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Deploying sun umbrellas in space

Deploying sun umbrellas in space

Nothing helps: Carbon dioxide continues to rise and the greenhouse effect is racing. As a last resort, humanity can try to reduce the amount of solar radiation the Earth receives. 1 to 2% less would be enough to regain control of the mercury. But for that, they are parachutes that should be deployed into space. Or consider changing Jonah. This week, Novethic is evaluating solutions developed by geoengineering to combat global warming.

The fight against global warming goes first and foremost through our ability to reduce carbon emissions to the atmosphere as much as possible and the possibility of capturing carbon dioxide through artificial devices or ecosystems. But it is not certain that the means used by man will make it possible to win this race against the increase in the concentration of carbon dioxide in the atmosphere, which follows the snowball effect.

If our planet is to reach uncontrollable thresholds, we will have to resort to more extreme solutions: that is, blocking part of the solar radiation from reaching the Earth in order to reduce the greenhouse effect. So he headed into space. Since the beginning of the 2000s, the possibility of putting millions of sails or mirrors into orbit that would obscure the Earth a little has been very seriously considered.

1.5 million km

According to the calculations of the American astronomer Roger Engel, when this concept arose, it would “suffice” to turn off 1.8% of solar radiation to compensate for the effects of doubling the concentration of carbon dioxide in the atmosphere. To achieve this, it will be necessary to target the point L1 of Lagrange. Lagrange points are spatial points where the Earth’s gravitational attraction and the Sun offset each other. Point L1, located between the Earth and the Sun, 1.5 million kilometers from our planet, will keep our solar parachutes in place, almost effortlessly. However, installing such a device is still very expensive and complicated.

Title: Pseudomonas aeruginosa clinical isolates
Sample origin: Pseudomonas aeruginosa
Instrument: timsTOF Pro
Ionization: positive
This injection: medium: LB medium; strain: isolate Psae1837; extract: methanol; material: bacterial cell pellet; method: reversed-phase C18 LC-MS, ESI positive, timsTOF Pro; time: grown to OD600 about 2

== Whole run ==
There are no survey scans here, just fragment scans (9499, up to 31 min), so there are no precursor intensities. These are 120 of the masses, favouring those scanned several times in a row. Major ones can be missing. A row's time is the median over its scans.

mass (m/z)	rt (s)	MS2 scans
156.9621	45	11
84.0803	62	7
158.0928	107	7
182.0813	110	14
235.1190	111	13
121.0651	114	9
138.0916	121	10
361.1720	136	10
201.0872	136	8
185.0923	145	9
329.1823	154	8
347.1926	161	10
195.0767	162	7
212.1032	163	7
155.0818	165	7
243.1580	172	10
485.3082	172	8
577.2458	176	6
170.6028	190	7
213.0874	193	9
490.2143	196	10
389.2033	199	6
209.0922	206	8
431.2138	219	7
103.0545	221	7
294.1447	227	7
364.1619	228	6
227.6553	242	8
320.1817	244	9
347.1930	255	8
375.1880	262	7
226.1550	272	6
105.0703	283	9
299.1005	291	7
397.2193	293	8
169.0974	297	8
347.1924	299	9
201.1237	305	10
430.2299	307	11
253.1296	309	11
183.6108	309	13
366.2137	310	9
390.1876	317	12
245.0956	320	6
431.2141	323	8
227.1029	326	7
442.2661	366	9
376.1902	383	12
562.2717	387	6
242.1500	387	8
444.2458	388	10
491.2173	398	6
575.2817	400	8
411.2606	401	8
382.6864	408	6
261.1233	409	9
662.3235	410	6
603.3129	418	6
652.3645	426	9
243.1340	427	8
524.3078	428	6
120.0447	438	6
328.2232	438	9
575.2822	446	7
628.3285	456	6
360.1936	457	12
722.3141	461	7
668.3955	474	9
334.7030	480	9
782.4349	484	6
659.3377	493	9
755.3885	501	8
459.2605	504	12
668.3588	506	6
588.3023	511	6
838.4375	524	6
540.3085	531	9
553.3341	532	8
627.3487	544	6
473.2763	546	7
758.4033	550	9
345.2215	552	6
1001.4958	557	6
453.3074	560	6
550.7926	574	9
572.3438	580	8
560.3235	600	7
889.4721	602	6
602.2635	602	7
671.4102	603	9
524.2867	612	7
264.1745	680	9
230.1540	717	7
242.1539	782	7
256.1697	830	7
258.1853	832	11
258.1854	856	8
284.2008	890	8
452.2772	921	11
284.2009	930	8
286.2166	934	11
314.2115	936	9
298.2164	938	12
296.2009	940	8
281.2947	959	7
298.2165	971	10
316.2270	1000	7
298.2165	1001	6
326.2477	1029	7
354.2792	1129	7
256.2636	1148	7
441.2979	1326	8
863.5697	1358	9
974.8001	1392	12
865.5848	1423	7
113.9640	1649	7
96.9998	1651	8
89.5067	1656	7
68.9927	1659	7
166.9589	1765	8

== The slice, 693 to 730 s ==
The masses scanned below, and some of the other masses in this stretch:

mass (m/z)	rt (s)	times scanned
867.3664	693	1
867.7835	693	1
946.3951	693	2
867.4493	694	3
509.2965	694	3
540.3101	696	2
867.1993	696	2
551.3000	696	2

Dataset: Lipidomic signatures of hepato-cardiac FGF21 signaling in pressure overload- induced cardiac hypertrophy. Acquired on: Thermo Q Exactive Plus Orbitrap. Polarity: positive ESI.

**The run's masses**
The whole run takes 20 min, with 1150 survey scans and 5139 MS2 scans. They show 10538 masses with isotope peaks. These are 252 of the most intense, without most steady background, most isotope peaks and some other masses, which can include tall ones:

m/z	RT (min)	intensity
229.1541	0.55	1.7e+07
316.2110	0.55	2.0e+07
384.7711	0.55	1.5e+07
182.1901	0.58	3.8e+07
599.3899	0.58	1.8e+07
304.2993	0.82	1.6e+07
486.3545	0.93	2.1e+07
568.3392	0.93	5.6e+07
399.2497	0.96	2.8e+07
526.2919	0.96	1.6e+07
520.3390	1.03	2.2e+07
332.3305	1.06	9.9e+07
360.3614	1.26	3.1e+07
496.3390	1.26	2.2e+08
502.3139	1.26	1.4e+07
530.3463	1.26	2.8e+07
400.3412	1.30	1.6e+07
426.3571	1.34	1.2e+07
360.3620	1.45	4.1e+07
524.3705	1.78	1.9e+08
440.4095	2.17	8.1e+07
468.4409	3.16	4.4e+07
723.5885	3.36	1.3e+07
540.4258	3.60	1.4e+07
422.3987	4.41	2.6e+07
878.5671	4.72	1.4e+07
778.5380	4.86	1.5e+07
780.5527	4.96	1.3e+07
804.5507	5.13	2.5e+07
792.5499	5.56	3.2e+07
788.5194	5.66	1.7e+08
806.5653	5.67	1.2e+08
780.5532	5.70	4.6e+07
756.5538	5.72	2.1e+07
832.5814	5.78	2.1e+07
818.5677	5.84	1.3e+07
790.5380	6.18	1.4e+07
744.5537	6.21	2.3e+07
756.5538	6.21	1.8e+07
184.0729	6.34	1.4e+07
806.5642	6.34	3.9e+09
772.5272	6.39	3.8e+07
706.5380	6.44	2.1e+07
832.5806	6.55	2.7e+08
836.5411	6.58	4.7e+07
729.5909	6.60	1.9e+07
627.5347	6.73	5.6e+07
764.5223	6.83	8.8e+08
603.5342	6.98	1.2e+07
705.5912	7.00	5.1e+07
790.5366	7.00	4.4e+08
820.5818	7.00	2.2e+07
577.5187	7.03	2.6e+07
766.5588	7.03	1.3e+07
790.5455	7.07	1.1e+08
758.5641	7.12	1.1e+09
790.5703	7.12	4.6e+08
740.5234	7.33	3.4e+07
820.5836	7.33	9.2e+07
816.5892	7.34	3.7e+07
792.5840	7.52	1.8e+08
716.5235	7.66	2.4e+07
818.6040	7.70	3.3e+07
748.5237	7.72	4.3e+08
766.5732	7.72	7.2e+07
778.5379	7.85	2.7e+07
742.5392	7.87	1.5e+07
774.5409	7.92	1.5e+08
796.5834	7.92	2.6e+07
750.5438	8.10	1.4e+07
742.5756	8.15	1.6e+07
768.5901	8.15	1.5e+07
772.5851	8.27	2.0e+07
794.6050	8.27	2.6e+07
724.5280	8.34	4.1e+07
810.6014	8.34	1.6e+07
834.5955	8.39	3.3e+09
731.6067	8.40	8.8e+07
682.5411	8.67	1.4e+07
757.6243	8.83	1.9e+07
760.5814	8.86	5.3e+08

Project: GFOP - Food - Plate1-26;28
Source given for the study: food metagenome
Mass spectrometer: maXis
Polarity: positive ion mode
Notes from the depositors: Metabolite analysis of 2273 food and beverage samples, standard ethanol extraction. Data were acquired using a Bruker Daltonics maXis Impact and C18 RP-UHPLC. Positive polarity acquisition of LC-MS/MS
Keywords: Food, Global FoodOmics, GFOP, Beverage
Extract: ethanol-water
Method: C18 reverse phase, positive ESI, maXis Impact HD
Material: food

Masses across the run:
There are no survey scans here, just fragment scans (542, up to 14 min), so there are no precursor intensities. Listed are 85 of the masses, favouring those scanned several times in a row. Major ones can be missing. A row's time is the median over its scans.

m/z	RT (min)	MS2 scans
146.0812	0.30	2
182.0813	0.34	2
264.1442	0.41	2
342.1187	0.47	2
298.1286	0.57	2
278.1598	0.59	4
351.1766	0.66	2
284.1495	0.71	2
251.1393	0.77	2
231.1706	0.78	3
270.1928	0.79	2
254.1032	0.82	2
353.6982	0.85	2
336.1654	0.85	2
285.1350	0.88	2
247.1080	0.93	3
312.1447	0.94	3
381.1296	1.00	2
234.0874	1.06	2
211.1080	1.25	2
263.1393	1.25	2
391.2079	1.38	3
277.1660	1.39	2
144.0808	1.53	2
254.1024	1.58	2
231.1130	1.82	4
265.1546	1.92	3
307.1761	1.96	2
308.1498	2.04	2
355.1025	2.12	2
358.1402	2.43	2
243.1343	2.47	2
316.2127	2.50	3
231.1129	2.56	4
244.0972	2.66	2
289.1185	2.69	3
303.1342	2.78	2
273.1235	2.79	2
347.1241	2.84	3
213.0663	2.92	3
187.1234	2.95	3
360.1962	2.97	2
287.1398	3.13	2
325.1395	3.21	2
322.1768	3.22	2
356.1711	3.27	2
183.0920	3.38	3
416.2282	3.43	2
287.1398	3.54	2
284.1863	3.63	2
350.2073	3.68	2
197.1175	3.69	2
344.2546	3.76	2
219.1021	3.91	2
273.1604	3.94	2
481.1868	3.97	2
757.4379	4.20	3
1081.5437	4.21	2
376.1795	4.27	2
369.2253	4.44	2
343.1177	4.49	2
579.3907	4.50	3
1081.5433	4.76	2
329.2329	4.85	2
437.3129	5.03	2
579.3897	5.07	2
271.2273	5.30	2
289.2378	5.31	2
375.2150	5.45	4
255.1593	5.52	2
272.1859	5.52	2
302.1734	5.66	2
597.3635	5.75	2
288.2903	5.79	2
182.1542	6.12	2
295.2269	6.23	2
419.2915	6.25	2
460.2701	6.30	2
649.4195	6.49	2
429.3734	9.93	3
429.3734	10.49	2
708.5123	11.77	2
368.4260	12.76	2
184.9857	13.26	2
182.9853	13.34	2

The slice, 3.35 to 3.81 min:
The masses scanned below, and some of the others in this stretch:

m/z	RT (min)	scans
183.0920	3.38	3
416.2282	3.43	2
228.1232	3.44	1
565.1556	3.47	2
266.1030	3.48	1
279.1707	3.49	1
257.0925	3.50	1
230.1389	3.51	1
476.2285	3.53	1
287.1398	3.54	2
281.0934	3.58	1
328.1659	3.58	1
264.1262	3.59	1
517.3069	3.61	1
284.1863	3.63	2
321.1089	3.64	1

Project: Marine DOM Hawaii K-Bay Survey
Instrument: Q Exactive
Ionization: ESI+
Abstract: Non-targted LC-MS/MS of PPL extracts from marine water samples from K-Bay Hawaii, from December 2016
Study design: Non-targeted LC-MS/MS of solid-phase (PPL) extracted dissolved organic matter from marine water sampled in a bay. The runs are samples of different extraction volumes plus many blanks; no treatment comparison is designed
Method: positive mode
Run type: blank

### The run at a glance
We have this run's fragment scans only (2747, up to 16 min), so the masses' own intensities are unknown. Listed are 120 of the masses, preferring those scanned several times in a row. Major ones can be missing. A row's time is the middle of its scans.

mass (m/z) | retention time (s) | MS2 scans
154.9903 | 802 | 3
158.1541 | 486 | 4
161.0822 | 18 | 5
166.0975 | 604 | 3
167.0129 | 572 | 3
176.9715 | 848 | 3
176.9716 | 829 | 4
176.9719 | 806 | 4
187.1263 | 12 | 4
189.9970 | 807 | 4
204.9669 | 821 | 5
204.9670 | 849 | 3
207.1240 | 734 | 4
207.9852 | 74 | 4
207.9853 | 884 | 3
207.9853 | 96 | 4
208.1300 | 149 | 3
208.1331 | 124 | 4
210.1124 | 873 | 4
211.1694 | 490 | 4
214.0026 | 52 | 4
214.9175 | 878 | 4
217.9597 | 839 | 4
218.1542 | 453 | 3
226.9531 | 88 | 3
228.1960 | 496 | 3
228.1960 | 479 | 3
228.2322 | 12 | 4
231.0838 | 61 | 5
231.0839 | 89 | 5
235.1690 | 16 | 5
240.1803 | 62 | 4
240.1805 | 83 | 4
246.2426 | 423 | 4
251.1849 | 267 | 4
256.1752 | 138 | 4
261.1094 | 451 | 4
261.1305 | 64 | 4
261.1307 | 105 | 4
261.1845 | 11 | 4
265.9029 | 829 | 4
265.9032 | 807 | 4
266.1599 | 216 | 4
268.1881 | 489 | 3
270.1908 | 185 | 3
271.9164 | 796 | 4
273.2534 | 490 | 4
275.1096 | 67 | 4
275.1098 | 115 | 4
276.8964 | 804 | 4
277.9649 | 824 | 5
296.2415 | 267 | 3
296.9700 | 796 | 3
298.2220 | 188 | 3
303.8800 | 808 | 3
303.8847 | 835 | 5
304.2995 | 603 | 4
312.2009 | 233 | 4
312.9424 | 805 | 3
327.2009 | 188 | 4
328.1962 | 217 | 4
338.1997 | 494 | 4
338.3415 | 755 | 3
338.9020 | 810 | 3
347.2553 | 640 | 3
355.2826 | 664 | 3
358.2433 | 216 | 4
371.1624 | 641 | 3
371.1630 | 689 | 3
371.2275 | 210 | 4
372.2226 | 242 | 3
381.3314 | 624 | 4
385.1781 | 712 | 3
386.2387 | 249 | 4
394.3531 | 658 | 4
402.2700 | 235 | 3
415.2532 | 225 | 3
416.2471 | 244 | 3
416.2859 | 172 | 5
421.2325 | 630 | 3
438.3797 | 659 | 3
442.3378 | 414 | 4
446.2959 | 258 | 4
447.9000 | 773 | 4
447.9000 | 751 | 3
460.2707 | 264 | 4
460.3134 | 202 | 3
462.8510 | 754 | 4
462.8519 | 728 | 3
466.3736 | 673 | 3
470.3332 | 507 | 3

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There is another possibility, without leaving the atmosphere. It is about imitating volcanoes. During the most powerful volcanic eruptions, the amounts of dust emitted are such that slight planetary cooling is recorded. Artificially, the idea would be to diffuse sulfur oxide into the atmosphere, at an altitude of 8 to 15 kilometers above sea level. This will allow part of the solar radiation to return to space. The logistics will be heavy as it will require continuous injection using aircraft or balloons.

These solutions cannot be implemented as first aid. On the one hand, it will require major technological developments and studies. On the other hand, it will not solve all problems. In fact, if parasols and sulfur particles lower the temperature, they will not change the concentrations of carbon dioxide in the atmosphere. However, these high concentrations have harmful chemical effects on ecosystems, particularly the oceans.

Ludovic Dubin, Tweet embed